The Clinton Herald, Clinton, Iowa

Herrity

September 16, 2013

Important general was 1942 Clinton High graduate

Picture: Major General Robert Sadler, a well-known, highly-decorated Air Force officer and DEW Line innovator, was from Clinton.

 

In 1941, a family by the name of Sadler moved from Belle Plaine, Iowa, to Clinton. Mr. Sadler worked for years on the railroad. Now that times were improving from the Depression Era, he took a new position with the Chicago Northwestern here.

 

There were four sons and two daughters to uproot and bring to Clinton. The senior Sadlers, Ed and Elsie, were hard-working folks who lived on south Fourth Street, Near the Old Dutch Mill -- with its big red cone over the door. They were well thought of, and all their children were bright and ambitious.

 

Their oldest, Robert Sadler, graduated from Clinton High School in 1942, at age 16. He went to work on the railroad for a year and then, at age 17, enlisted and began a distinguished Air Force career. Bob and his bride, Kathleen, would raise six children in the service and, despite needing to move frequently, all would become college graduates.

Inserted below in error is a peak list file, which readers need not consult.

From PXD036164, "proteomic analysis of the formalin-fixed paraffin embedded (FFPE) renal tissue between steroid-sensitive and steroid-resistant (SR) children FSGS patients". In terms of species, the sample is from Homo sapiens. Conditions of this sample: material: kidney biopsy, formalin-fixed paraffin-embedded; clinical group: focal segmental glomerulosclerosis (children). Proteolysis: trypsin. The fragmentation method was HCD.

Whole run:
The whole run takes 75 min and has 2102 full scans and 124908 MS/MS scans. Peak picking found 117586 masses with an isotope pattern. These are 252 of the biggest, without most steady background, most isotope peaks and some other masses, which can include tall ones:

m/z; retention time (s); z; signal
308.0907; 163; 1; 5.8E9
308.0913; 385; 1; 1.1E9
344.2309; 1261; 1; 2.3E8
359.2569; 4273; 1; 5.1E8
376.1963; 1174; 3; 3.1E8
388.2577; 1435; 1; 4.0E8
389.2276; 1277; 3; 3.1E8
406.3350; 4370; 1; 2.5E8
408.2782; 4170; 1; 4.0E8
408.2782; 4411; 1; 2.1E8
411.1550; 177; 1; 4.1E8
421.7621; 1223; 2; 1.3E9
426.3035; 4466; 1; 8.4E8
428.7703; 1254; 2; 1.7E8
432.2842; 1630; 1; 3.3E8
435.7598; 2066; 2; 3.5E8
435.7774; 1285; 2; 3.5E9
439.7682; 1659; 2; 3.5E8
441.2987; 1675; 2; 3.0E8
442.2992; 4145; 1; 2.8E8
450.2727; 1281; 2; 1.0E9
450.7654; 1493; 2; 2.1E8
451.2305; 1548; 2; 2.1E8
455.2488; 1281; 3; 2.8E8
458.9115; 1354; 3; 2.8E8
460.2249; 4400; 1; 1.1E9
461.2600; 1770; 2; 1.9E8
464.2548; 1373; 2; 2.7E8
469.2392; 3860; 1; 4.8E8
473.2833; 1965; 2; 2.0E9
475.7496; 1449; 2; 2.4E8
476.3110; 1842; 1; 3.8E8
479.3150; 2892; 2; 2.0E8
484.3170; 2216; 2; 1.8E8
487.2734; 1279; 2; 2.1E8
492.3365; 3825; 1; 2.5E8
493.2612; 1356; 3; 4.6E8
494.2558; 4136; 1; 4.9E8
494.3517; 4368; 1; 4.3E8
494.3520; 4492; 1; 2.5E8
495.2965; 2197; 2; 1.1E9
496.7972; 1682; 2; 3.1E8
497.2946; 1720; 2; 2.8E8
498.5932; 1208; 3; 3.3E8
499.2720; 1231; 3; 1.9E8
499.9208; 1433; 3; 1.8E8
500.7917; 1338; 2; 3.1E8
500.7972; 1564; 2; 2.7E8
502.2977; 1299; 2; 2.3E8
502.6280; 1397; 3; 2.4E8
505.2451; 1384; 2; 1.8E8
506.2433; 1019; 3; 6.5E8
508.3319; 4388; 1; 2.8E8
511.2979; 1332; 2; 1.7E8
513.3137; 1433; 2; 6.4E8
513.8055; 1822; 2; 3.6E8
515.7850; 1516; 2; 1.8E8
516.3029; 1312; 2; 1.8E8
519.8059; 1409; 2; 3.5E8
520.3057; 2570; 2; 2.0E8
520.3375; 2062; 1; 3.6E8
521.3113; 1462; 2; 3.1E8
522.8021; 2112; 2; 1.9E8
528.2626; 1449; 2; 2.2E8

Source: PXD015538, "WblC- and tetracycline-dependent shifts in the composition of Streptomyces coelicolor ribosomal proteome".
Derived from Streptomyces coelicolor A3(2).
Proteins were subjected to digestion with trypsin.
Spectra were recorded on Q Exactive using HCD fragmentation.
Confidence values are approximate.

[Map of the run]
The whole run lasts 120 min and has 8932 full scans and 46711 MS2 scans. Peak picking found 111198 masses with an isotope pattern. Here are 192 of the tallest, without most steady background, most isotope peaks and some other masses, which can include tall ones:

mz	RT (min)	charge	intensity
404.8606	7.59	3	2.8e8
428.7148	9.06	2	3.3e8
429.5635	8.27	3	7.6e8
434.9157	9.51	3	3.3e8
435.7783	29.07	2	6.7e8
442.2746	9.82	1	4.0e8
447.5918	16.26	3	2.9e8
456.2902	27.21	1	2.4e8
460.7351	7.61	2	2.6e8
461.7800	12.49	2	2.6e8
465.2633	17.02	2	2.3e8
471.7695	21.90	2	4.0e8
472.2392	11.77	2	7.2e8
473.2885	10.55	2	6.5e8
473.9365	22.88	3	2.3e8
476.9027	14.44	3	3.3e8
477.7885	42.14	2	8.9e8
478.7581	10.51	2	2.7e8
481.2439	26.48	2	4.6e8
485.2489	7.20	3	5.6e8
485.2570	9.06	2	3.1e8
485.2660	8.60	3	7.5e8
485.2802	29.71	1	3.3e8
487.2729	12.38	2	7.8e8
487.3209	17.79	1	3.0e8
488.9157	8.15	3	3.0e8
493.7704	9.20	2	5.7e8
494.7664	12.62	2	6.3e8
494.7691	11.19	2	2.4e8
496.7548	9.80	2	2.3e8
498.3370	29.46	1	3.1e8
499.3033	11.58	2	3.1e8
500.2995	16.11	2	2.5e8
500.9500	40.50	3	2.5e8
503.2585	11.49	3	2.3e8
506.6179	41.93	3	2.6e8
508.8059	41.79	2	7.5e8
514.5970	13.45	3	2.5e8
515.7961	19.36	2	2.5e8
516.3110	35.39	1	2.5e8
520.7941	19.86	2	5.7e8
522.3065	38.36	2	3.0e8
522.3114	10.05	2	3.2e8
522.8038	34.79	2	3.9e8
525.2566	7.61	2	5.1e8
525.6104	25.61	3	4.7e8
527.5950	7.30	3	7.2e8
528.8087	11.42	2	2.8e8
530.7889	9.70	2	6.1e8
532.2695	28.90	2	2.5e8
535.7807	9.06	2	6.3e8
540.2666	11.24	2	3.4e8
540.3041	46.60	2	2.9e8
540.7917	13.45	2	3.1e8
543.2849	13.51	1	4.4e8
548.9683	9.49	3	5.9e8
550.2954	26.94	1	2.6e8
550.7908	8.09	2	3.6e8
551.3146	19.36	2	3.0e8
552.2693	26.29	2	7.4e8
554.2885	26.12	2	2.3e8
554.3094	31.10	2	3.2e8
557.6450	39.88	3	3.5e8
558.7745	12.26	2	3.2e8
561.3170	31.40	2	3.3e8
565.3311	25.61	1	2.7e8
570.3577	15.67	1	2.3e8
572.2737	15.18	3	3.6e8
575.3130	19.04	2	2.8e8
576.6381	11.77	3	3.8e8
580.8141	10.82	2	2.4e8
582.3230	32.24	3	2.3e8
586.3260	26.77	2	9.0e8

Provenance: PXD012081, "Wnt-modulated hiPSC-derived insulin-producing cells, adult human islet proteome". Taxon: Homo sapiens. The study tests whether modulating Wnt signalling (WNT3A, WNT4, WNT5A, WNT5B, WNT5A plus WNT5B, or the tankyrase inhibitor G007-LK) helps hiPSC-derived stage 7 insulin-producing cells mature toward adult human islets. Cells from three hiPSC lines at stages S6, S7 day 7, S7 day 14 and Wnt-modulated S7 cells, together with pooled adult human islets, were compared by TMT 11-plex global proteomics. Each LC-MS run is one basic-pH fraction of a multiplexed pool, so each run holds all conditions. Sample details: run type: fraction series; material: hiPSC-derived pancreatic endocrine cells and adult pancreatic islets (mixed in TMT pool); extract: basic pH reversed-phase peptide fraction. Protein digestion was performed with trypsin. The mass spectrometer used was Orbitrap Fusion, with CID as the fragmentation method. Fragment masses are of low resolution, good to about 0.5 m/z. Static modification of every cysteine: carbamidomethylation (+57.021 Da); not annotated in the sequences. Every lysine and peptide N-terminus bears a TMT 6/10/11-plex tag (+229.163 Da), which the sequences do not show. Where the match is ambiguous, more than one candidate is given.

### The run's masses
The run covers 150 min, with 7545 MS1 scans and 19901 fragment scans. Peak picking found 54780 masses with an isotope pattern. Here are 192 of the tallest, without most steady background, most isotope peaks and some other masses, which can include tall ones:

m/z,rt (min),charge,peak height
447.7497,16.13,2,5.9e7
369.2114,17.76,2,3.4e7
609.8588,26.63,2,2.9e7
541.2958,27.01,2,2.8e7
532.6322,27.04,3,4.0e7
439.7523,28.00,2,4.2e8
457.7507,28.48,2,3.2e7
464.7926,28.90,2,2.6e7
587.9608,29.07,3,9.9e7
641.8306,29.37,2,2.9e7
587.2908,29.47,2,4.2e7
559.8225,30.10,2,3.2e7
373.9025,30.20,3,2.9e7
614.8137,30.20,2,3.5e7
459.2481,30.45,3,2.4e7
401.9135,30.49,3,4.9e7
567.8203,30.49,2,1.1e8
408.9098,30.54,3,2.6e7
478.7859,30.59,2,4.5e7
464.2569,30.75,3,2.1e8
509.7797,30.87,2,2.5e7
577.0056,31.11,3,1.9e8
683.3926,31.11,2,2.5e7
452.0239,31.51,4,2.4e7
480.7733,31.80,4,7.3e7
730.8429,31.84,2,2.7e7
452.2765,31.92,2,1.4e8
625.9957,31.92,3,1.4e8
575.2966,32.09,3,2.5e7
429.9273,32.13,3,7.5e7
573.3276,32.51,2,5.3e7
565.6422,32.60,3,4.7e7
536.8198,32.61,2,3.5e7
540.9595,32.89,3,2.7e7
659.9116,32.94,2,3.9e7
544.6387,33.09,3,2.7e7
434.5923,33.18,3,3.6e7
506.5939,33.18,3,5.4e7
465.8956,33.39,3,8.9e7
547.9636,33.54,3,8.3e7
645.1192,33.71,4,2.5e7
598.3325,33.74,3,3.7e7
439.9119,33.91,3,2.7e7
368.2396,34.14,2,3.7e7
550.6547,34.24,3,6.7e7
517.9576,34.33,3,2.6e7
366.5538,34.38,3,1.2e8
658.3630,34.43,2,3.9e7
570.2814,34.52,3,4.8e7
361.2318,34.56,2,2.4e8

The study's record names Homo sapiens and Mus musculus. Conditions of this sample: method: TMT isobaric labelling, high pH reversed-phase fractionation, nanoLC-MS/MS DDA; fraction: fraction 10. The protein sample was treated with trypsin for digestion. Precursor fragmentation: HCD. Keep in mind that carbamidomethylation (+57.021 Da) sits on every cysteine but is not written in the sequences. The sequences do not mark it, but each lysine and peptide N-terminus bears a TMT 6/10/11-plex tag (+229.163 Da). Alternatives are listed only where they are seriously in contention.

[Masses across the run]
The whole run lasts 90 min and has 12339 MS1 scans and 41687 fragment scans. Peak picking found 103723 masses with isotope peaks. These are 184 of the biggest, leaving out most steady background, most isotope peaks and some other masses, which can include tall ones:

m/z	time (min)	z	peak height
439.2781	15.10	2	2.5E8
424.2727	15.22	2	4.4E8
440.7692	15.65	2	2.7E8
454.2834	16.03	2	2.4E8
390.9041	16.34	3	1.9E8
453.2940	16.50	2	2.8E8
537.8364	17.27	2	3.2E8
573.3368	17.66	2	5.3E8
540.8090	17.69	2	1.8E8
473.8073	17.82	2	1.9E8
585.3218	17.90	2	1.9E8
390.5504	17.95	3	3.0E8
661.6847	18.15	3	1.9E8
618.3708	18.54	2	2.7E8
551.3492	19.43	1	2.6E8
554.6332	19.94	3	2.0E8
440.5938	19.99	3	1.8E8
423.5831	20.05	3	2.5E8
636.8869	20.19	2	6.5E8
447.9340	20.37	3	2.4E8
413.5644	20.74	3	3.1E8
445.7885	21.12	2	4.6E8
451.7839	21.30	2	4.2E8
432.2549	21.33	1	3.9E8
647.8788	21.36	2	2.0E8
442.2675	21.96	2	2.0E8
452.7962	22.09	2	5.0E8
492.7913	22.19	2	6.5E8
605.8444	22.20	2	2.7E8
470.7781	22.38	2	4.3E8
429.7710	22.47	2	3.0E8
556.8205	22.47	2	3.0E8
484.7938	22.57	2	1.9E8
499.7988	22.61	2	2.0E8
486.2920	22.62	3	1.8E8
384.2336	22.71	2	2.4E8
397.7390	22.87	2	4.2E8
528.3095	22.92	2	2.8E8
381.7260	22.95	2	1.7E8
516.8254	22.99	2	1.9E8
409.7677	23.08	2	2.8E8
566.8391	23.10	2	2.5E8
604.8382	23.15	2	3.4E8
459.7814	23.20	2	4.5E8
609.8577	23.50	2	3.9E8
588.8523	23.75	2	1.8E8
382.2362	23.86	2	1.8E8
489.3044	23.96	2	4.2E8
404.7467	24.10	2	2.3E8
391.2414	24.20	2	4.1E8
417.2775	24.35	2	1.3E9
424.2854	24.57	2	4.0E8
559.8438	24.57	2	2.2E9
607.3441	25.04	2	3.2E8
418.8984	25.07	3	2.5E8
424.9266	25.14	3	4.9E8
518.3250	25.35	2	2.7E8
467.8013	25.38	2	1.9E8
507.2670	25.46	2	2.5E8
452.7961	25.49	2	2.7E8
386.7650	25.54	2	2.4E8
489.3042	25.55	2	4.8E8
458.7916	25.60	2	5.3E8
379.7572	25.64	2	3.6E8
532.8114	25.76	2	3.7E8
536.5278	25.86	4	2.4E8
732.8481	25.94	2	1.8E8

Many years later, when informed their dad was being honored by the family’s hometown of Belle Plaine, son Michael remarked, Mom (Elsie Sadler) should be the one honored!”-- for raising a family who succeeded so well in life.

 

Bob was a jovial fellow and was known to break into the song “I’m from I-O-Way!” often.

He was a well-liked navigator, who rose through the ranks (with service during WWII, Korea, and Viet Nam) to head an Air Force global communications network… that was after achieving his electrical engineering degree at the University of Colorado and graduating from the Air War College in the 1960s.

 

General Sadler was a lynchpin in the important DEW Line defense system guarding America, and was one of five key Air Force generals at the time of his retirement. He received the seldom-awarded honor of “The Order of the Sword,” and other distinctions too numerous to list. His picture hangs with honor in the Pentagon, and the Air Force gives an annual “top communicator” award that is named for him.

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